The theory of the Celestial Spheres laid the foundation for the cosmology of Arab astronomers, Copernicus, Galileo, Kepler and Newton. The Greek philosophers held that the cosmos was spherical. They positioned the earth at the center of the cosmic system, surrounded by rotating wheels or concentric rings that carried the planets. Eudoxus and Callippus, students of Plato, imagined many concentric spheres instead of rings.

In his work, the Almagest, the Alexandrian astronomer Claudius Ptolemy (c. 100 – 170 CE) devised a system with concentric spheres surrounding the earth, each of the seven planets carried by at least two spheres. Above the spheres of the planets was the Heaven of the Fixed Stars. The outermost sphere was the Primum Mobile, the “first moved,” which gave motion to the rest of the system. Other astronomers invented yet further spheres to account for various astronomical phenomena.

The German Nicolaus Copernicus (1473 – 1543 CE) sponsored the heliocentric model of the cosmos placing the sun at the center rather than the earth in On the Revolutions of the Celestial Spheres. The Primum Mobile was disposed of when the German Johannes Kepler (1571 – 1630 CE) convinced astronomers that the sun was the cause of planetary movement within the system.

 

Copernicus’ diagram of the universe in De revolutionibus orbium coelestium, 1543.

 

Hippocrates (460 – 370 BCE), the “Father of Medicine,” was influenced by the harmony of the spheres theory, which suggested that the planets are arranged by harmonic proportion. Thus Hippocrates sought a predictable order in the relationship between the motion of the planets and the lifespan of a disease. He began the fundamental scientific practice of objective experimentation. The rational study of medicine continued with Galen until the end of the second century and the decline of the Roman Empire.

 

 

Hermes, a merchant, Asclepius and the Graces

 

The Sophists

 

The Sophists were wandering philosophers who sold their instruction to whomever might pay. Each had their own philosophy but all might be said to have taught ‘knowledge.’ Like the early lawyers who followed them, they were criticized for their sophistry, the ability to argue for or against anything and reach any conclusion without recourse to truth. The Sophist taught philosophy, geometry, physics, astronomy, medicine and rhetoric, which would include lessons in literature, logic and ethics.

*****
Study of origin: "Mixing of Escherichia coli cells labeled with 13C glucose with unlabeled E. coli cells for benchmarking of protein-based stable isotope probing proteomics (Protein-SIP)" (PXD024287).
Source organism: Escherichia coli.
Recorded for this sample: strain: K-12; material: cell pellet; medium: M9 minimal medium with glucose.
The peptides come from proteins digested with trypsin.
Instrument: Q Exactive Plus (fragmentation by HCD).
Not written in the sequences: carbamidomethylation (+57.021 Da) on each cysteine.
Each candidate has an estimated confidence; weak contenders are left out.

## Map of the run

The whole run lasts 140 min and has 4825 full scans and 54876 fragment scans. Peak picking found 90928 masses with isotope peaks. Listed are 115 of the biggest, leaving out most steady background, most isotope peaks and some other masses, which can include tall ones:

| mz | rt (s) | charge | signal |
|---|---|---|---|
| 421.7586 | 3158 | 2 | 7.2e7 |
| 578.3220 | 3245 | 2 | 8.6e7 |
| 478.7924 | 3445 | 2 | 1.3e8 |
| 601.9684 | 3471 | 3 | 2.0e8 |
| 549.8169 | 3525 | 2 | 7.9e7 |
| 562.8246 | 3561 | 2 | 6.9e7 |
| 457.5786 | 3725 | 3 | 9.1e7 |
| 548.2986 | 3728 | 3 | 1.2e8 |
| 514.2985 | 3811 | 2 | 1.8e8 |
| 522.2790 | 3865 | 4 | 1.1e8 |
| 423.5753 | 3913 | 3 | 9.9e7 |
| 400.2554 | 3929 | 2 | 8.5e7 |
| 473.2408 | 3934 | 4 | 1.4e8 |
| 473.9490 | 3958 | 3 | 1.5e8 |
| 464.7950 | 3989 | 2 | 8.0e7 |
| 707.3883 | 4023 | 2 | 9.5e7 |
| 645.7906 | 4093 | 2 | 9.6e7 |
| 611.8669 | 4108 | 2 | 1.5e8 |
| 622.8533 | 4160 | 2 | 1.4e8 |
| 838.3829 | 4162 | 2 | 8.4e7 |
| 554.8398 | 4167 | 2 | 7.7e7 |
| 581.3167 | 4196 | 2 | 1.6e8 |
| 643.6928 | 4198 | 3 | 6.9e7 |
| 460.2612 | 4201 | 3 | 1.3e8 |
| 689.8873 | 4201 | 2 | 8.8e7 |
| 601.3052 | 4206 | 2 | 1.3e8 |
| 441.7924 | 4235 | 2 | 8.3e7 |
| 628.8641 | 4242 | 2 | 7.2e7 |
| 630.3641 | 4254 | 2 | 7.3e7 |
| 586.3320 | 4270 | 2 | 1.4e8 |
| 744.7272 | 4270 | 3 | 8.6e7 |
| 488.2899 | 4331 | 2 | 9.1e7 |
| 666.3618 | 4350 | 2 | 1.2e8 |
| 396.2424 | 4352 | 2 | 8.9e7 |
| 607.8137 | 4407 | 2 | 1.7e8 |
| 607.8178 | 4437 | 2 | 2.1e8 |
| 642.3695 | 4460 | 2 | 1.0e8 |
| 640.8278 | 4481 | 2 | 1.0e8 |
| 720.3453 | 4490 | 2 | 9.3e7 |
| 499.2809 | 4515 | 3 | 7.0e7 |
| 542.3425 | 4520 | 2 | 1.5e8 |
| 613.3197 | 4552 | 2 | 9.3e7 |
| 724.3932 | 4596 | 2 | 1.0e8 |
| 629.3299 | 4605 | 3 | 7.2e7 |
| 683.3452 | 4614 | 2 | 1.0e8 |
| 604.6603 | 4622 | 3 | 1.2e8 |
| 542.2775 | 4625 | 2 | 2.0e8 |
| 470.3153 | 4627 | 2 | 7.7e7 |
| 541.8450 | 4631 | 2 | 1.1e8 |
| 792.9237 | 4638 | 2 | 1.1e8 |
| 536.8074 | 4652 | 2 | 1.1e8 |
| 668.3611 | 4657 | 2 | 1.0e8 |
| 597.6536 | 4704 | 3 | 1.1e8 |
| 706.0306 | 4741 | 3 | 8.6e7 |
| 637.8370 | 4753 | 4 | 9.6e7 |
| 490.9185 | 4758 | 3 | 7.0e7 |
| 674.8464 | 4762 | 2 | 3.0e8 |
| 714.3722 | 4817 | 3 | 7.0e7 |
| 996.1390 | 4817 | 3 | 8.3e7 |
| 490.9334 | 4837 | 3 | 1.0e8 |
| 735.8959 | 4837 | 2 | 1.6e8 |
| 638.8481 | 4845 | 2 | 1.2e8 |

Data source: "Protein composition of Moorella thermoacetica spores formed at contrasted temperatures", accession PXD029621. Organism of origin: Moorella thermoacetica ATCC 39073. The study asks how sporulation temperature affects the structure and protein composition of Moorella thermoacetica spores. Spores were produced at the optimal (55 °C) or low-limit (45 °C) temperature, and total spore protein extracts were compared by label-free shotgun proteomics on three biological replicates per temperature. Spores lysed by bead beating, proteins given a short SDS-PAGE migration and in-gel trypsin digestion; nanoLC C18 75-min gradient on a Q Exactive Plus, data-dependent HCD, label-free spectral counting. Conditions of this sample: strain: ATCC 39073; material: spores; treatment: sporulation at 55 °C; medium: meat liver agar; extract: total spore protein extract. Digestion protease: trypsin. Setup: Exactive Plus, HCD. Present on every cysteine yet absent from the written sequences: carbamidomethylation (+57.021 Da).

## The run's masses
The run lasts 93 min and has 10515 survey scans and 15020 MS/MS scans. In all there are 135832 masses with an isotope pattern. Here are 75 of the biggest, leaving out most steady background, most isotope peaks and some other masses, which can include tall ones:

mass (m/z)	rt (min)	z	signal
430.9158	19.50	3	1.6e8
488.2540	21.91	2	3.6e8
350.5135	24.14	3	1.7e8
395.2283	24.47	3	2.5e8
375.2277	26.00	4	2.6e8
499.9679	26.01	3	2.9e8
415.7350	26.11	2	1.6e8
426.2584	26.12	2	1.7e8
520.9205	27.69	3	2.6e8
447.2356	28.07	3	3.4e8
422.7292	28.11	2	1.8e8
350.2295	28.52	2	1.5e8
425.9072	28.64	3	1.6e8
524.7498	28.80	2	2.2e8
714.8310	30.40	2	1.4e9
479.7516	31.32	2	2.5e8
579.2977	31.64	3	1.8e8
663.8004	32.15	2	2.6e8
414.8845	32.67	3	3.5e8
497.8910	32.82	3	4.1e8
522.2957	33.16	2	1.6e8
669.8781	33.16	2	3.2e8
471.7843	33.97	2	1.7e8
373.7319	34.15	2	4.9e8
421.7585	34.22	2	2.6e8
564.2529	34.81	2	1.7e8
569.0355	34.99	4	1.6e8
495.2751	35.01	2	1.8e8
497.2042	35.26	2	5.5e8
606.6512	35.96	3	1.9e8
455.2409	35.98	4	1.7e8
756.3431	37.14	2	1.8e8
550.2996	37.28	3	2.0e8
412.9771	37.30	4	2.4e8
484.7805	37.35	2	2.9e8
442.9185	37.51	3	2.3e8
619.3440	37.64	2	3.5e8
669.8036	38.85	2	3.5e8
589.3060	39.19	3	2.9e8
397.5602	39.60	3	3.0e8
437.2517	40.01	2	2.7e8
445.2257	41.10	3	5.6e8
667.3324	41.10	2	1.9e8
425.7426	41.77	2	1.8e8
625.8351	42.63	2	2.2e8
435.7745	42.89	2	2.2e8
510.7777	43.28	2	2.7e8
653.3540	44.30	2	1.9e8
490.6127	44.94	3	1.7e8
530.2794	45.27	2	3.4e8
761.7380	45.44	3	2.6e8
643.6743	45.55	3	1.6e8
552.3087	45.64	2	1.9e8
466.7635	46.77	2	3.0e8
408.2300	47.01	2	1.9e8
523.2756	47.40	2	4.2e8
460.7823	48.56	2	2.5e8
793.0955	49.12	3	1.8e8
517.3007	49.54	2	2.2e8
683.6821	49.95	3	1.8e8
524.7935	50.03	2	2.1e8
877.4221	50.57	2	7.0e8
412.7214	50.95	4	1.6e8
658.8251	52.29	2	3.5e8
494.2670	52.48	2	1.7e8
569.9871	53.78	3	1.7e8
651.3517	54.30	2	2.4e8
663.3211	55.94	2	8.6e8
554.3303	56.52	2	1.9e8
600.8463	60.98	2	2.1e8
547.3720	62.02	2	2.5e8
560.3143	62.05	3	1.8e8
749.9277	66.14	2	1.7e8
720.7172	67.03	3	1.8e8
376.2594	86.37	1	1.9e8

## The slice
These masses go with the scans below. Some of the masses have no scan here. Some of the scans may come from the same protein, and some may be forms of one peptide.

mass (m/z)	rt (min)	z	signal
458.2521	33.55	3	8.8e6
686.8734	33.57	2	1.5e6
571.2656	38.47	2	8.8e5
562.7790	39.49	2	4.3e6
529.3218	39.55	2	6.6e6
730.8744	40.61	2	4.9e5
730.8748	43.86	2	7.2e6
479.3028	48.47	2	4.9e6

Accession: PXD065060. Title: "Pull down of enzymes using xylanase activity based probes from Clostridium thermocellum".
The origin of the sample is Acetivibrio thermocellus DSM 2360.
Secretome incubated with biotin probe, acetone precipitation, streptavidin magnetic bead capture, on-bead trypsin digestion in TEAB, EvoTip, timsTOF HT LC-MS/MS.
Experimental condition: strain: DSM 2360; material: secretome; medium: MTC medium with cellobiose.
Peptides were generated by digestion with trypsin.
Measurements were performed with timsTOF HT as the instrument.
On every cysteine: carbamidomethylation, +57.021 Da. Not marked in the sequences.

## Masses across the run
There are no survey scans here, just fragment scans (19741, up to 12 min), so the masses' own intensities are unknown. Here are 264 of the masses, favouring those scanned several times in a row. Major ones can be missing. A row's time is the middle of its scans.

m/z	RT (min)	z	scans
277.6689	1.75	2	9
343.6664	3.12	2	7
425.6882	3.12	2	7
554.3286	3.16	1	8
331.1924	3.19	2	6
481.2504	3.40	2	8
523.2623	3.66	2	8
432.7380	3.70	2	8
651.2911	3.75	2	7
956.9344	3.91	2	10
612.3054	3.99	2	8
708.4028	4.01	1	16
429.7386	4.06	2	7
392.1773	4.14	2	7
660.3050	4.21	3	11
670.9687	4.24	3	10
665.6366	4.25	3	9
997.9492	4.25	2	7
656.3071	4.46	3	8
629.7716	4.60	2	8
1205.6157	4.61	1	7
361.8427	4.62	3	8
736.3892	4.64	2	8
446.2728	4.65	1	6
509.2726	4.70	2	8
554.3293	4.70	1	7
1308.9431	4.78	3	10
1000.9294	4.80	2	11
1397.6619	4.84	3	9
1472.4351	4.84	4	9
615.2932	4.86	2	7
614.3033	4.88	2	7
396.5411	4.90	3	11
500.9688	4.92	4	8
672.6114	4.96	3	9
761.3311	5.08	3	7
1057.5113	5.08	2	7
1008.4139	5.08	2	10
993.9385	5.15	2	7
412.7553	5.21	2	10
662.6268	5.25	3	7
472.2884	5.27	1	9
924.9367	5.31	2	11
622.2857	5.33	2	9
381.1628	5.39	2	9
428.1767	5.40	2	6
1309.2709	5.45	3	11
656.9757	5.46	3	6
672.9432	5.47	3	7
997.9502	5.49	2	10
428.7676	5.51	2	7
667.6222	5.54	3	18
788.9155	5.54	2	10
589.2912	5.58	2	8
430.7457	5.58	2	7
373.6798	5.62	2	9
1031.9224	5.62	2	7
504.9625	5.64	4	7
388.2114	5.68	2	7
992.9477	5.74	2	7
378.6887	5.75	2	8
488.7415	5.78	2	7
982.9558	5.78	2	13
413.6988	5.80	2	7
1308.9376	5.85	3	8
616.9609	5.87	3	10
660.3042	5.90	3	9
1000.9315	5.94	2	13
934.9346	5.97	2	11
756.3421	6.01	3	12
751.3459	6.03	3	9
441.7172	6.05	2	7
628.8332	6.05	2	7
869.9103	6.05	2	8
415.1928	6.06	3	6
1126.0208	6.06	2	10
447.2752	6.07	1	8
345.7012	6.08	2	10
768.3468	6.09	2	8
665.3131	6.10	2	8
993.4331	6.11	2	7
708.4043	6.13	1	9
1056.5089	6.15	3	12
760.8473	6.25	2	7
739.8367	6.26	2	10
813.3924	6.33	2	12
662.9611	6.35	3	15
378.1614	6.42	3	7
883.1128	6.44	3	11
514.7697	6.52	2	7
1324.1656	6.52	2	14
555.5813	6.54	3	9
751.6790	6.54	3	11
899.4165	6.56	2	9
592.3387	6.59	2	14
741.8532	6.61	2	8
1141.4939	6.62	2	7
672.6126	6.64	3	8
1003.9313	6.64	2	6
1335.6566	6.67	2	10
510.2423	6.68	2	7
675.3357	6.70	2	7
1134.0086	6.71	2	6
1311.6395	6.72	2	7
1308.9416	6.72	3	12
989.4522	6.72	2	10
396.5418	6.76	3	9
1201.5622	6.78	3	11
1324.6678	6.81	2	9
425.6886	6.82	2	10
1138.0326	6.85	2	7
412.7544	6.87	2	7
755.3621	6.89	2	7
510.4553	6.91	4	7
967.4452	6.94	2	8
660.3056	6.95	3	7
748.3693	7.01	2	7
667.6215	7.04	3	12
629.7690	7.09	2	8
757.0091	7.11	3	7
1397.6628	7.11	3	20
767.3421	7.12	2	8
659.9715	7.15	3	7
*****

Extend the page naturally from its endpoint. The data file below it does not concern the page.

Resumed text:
It was debated whether a life lived between the extremes of indulgence and discipline was superior or inferior to that lived in absence of worldly pleasures. Where the Spartans adhered to the Stoic practice of self-denial and strict martial discipline, the Athenians lived a life of indulgence in food, drink, and merry-making. Each city claimed the virtue of moderation and rationalized their lifestyle according to their definition of it.

The Athenians argued that a man may only know his limits if he tests the extremes, and one could only keep his wits about him at all times if he were prepared to do so in extreme situations, therefore they accustomed themselves to heavy drinking. They maintained that to develop the natural martial potential of a nation the military should live naturally and train for battle only when necessary. The Spartans, they conjectured, were over-trained. From the ranks of the Athenian Sophists came the likes of Socrates, creator of the Socratic method, the foundation for critical thinking.

 

 

Socrates, Plato and Aristotle

 

Socrates and Plato

 

Socrates (c. 470 – 399 BCE) never put his philosophies to paper but his student Plato (c. 424 – 348 BCE) did. Plato founded the Academy, the first college, a skeptical school that helped inform the Hellenistic period (323 – 31 BCE). Plato’s works are reproductions of various conversations of Socrates with his contemporaries. He spoke on a vast range of subjects, from love in the Symposium, to politics in The Republic.

Hippocrates and Plato are much like the Chinese physicians in their analysis of disease, especially prognosis. Plato bases his philosophy on the foundation of the four elements (Chinese Five Elements), he lists several physiologic functions under terms of anatomy and assigns to them an order of nature, creation and destruction, comparable with the Chinese elemental and organ relationships, and he believes that disease is the deficiency or excess of these anatomic aspects, of humors, or of elements (Chinese deficiency and over-control or insult).

 

The five Platonic solids

 

The Classical Greek proto-scientific philosophers imagined an original substance of the universe. Some asserted that this substance was permanent and that change is illusory, while others speculated that change is constant and all-pervading. This primeval mass is what later alchemists would name ‘First Matter.’ This primary matter formed the basic elements of the cosmos, as described by Empedocles. The four elements of Empedocles were heat, cold, wetness, and dryness; or Hot, Dry, Cold, Wet. Plato associated the four elements with the four most basic regular solids. Earth was the cube, air the octahedron, water the icosahedron, and fire the tetrahedron.